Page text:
The triangular distribution is a continuous probability distribution with a probability density function shaped like a triangle.

It is defined by three values:

- The minimum value
*a* - The maximum value
*b* - The peak value
*c*

The name of the distribution comes from the fact that the probability density function is shaped like a triangle.

The triangular distribution has the following PDF and CDF:

**PDF:**

**CDF:**

The following examples show how to use the Triangular distribution to calculate probabilities in Excel.

**Example 1: Restaurant Sales**

Suppose a restaurant estimates that their total sales for the upcoming week will be a minimum of $10,000, a maximum of $30,000, and most likely $25,000.

**What is the probability that the restaurant makes less than $20,000 total sales?**

According to the CDF, we can use the following formula to find the probability that total sales will be less than $20,000:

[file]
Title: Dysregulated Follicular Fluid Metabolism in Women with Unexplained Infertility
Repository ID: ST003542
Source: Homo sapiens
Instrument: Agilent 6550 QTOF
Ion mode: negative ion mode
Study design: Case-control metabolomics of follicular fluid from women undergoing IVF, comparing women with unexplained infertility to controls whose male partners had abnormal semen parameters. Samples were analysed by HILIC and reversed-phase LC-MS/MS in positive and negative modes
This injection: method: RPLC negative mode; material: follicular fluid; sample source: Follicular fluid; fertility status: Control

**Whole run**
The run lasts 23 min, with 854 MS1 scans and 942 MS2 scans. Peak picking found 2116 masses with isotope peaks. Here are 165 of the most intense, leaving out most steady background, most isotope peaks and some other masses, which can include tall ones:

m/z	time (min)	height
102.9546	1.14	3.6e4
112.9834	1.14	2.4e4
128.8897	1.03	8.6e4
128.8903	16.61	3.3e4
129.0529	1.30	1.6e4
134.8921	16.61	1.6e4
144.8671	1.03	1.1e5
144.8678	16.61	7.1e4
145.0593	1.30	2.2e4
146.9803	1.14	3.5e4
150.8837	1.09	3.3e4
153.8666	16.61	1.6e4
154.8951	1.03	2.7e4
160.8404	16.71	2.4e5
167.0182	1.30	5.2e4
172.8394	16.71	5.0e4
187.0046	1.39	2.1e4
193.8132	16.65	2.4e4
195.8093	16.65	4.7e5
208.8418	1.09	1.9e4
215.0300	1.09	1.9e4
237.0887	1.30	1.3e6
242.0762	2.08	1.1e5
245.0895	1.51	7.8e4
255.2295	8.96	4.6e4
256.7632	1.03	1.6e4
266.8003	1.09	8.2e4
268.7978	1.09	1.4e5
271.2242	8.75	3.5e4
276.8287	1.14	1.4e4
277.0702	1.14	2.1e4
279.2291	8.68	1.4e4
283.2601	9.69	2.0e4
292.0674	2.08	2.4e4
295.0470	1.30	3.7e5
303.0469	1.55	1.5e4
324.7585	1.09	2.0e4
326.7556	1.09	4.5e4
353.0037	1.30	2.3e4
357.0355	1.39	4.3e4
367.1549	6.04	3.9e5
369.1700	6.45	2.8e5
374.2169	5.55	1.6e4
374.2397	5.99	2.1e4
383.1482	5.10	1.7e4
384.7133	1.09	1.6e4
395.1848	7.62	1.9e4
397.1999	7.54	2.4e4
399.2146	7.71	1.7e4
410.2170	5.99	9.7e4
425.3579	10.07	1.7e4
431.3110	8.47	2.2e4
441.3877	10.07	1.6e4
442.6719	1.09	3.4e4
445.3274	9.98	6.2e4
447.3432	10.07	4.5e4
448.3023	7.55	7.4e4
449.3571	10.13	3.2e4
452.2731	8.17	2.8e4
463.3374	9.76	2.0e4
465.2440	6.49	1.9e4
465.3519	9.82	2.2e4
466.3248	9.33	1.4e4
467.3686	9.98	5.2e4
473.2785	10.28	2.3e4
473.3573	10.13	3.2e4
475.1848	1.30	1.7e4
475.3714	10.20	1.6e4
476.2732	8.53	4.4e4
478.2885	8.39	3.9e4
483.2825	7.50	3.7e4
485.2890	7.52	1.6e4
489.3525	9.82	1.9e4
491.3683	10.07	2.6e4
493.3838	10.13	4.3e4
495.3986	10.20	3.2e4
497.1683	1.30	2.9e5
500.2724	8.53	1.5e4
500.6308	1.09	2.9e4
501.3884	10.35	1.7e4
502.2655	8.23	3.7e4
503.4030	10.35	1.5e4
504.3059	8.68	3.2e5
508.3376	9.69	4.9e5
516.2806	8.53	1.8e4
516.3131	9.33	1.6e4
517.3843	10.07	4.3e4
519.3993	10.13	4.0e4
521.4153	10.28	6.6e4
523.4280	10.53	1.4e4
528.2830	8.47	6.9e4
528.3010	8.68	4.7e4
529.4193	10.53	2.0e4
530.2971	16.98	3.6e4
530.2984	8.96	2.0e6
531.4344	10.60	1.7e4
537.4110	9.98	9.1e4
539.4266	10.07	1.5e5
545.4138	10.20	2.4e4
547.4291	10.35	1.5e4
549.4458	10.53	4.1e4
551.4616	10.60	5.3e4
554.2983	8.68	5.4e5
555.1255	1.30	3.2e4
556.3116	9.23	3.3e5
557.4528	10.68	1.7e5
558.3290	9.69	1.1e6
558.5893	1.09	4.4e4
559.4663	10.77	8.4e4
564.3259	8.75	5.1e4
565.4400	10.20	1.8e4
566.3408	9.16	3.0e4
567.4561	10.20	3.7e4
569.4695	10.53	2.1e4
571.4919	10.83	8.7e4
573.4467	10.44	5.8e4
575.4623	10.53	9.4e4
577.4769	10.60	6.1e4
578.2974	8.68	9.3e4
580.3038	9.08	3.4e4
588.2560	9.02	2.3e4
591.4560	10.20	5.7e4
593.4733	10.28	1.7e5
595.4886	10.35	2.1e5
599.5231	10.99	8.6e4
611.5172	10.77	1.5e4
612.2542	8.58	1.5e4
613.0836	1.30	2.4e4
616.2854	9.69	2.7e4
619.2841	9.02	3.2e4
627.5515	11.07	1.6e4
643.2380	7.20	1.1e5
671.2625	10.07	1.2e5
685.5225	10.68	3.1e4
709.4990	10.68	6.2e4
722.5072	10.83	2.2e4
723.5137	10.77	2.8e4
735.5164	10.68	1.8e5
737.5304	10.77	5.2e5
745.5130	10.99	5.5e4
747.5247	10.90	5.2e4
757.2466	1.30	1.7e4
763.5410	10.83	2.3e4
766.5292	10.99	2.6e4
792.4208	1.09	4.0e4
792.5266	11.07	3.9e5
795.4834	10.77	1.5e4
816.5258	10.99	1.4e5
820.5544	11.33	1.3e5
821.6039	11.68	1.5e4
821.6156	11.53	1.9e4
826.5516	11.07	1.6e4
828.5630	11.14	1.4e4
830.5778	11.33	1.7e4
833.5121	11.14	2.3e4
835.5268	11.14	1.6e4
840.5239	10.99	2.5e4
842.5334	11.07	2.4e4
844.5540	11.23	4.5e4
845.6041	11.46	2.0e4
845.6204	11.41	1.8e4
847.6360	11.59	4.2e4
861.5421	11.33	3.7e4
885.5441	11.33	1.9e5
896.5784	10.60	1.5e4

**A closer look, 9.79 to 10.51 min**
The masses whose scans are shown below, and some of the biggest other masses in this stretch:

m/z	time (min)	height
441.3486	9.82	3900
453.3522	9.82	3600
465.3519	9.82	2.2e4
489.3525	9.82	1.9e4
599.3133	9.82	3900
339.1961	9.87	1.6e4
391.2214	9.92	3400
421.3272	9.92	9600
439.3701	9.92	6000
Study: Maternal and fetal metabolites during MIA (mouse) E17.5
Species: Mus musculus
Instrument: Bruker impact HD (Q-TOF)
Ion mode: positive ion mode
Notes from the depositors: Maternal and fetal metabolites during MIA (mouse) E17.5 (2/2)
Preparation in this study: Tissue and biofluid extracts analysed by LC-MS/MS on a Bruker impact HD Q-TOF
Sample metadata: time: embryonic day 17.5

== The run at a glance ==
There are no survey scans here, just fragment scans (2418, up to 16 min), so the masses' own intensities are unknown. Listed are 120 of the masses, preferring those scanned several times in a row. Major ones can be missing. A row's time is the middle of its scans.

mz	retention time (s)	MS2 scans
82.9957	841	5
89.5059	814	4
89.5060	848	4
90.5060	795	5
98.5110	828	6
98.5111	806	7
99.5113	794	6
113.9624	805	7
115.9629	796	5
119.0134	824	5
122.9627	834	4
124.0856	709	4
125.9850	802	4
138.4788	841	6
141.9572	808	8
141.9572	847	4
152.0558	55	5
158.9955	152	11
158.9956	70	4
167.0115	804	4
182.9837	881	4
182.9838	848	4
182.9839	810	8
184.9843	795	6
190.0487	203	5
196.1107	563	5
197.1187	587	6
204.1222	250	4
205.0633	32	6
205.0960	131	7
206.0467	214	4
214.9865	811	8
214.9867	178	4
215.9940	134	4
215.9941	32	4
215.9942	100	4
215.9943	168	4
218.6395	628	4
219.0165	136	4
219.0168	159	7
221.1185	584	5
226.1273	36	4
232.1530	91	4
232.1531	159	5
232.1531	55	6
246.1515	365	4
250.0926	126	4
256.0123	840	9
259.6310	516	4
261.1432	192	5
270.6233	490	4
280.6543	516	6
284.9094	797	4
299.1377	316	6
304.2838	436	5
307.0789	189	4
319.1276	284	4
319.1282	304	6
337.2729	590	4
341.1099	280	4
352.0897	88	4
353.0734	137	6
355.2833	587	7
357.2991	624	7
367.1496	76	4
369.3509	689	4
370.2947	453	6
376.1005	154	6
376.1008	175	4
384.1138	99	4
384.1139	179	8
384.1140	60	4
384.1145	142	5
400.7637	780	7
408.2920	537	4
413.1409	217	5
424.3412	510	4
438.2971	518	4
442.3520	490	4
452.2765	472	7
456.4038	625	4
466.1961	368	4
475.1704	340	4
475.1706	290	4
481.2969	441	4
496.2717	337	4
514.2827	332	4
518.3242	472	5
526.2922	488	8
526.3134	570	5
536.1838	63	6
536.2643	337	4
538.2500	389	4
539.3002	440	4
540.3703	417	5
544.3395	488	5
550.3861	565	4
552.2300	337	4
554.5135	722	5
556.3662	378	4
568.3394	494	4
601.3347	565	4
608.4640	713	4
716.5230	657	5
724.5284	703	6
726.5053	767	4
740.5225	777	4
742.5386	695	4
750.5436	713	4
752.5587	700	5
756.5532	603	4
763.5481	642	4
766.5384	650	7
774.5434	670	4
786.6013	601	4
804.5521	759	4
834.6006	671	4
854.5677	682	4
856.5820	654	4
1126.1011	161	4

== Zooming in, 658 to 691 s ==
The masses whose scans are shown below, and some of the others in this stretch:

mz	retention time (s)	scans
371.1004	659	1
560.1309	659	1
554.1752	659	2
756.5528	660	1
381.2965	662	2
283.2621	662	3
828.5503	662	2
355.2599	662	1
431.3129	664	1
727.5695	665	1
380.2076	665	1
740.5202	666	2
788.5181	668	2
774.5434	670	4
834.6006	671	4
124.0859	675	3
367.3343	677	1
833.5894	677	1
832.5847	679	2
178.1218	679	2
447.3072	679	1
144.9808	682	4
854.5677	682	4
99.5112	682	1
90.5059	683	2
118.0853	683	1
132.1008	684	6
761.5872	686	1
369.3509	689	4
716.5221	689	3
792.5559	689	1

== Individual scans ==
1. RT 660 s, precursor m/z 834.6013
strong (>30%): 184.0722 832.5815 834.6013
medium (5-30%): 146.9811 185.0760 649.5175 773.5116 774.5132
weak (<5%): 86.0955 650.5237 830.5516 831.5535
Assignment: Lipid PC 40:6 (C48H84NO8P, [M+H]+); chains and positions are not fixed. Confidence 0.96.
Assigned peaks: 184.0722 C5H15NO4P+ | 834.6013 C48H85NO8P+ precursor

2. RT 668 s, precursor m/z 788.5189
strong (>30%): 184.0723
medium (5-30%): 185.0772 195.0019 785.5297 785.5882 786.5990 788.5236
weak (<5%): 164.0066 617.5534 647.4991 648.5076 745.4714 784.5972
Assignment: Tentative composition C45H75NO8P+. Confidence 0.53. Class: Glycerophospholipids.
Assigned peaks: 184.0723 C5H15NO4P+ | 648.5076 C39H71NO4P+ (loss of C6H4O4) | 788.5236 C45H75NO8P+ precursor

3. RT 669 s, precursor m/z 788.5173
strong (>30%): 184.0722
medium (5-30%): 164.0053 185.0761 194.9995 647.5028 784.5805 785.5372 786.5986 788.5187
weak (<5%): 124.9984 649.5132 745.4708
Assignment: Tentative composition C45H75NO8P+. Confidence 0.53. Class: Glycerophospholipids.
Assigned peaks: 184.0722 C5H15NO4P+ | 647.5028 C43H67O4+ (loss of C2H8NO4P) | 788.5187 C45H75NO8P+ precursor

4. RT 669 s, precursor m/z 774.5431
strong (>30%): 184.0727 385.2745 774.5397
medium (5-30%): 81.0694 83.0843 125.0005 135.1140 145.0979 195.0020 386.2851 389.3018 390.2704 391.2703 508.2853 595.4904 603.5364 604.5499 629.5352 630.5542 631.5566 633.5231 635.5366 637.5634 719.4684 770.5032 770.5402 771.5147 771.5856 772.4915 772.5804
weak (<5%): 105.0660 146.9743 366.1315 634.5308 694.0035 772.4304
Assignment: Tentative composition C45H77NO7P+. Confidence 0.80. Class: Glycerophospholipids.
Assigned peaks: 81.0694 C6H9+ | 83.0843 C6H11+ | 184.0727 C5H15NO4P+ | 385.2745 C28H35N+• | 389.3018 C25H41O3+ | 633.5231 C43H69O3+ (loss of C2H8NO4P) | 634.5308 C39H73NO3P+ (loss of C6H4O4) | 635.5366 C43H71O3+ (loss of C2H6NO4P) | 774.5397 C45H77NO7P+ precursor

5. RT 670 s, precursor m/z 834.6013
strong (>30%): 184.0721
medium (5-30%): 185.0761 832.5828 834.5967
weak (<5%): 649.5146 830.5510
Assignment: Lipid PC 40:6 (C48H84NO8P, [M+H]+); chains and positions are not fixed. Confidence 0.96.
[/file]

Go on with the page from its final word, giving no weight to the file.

- P(X < x) = (x-a)
^{2}/ ((b-a)(c-a))

Here’s how to calculate this probability in Excel:

The probability that the restaurant makes less than $20,000 total sales is **.333**.

**Example 2: Number of Customers**

Suppose a shop estimates that the number of customers that will enter in a given week will be a minimum of 500, a maximum of 2,000, and most likely 1,200.

**What is the probability that more than 1,500 customers enter the shop in a given week?**

According to the CDF, we can use the following formula to find the probability that the total number of customers will be greater than 1,500:

- P(X > x) = 1 – [1 – (b-x)
^{2}/ ((b-a)(b-c))]

Here’s how to calculate this probability in Excel:

The probability that more than 1,500 customers enter the shop is **.208.**

**Additional Resources**

The following tutorials explain how to work with other probability distributions in Excel:

How to Use the Binomial Distribution in Excel

How to Use the Poisson Distribution in Excel

How to Use the Uniform Distribution in Excel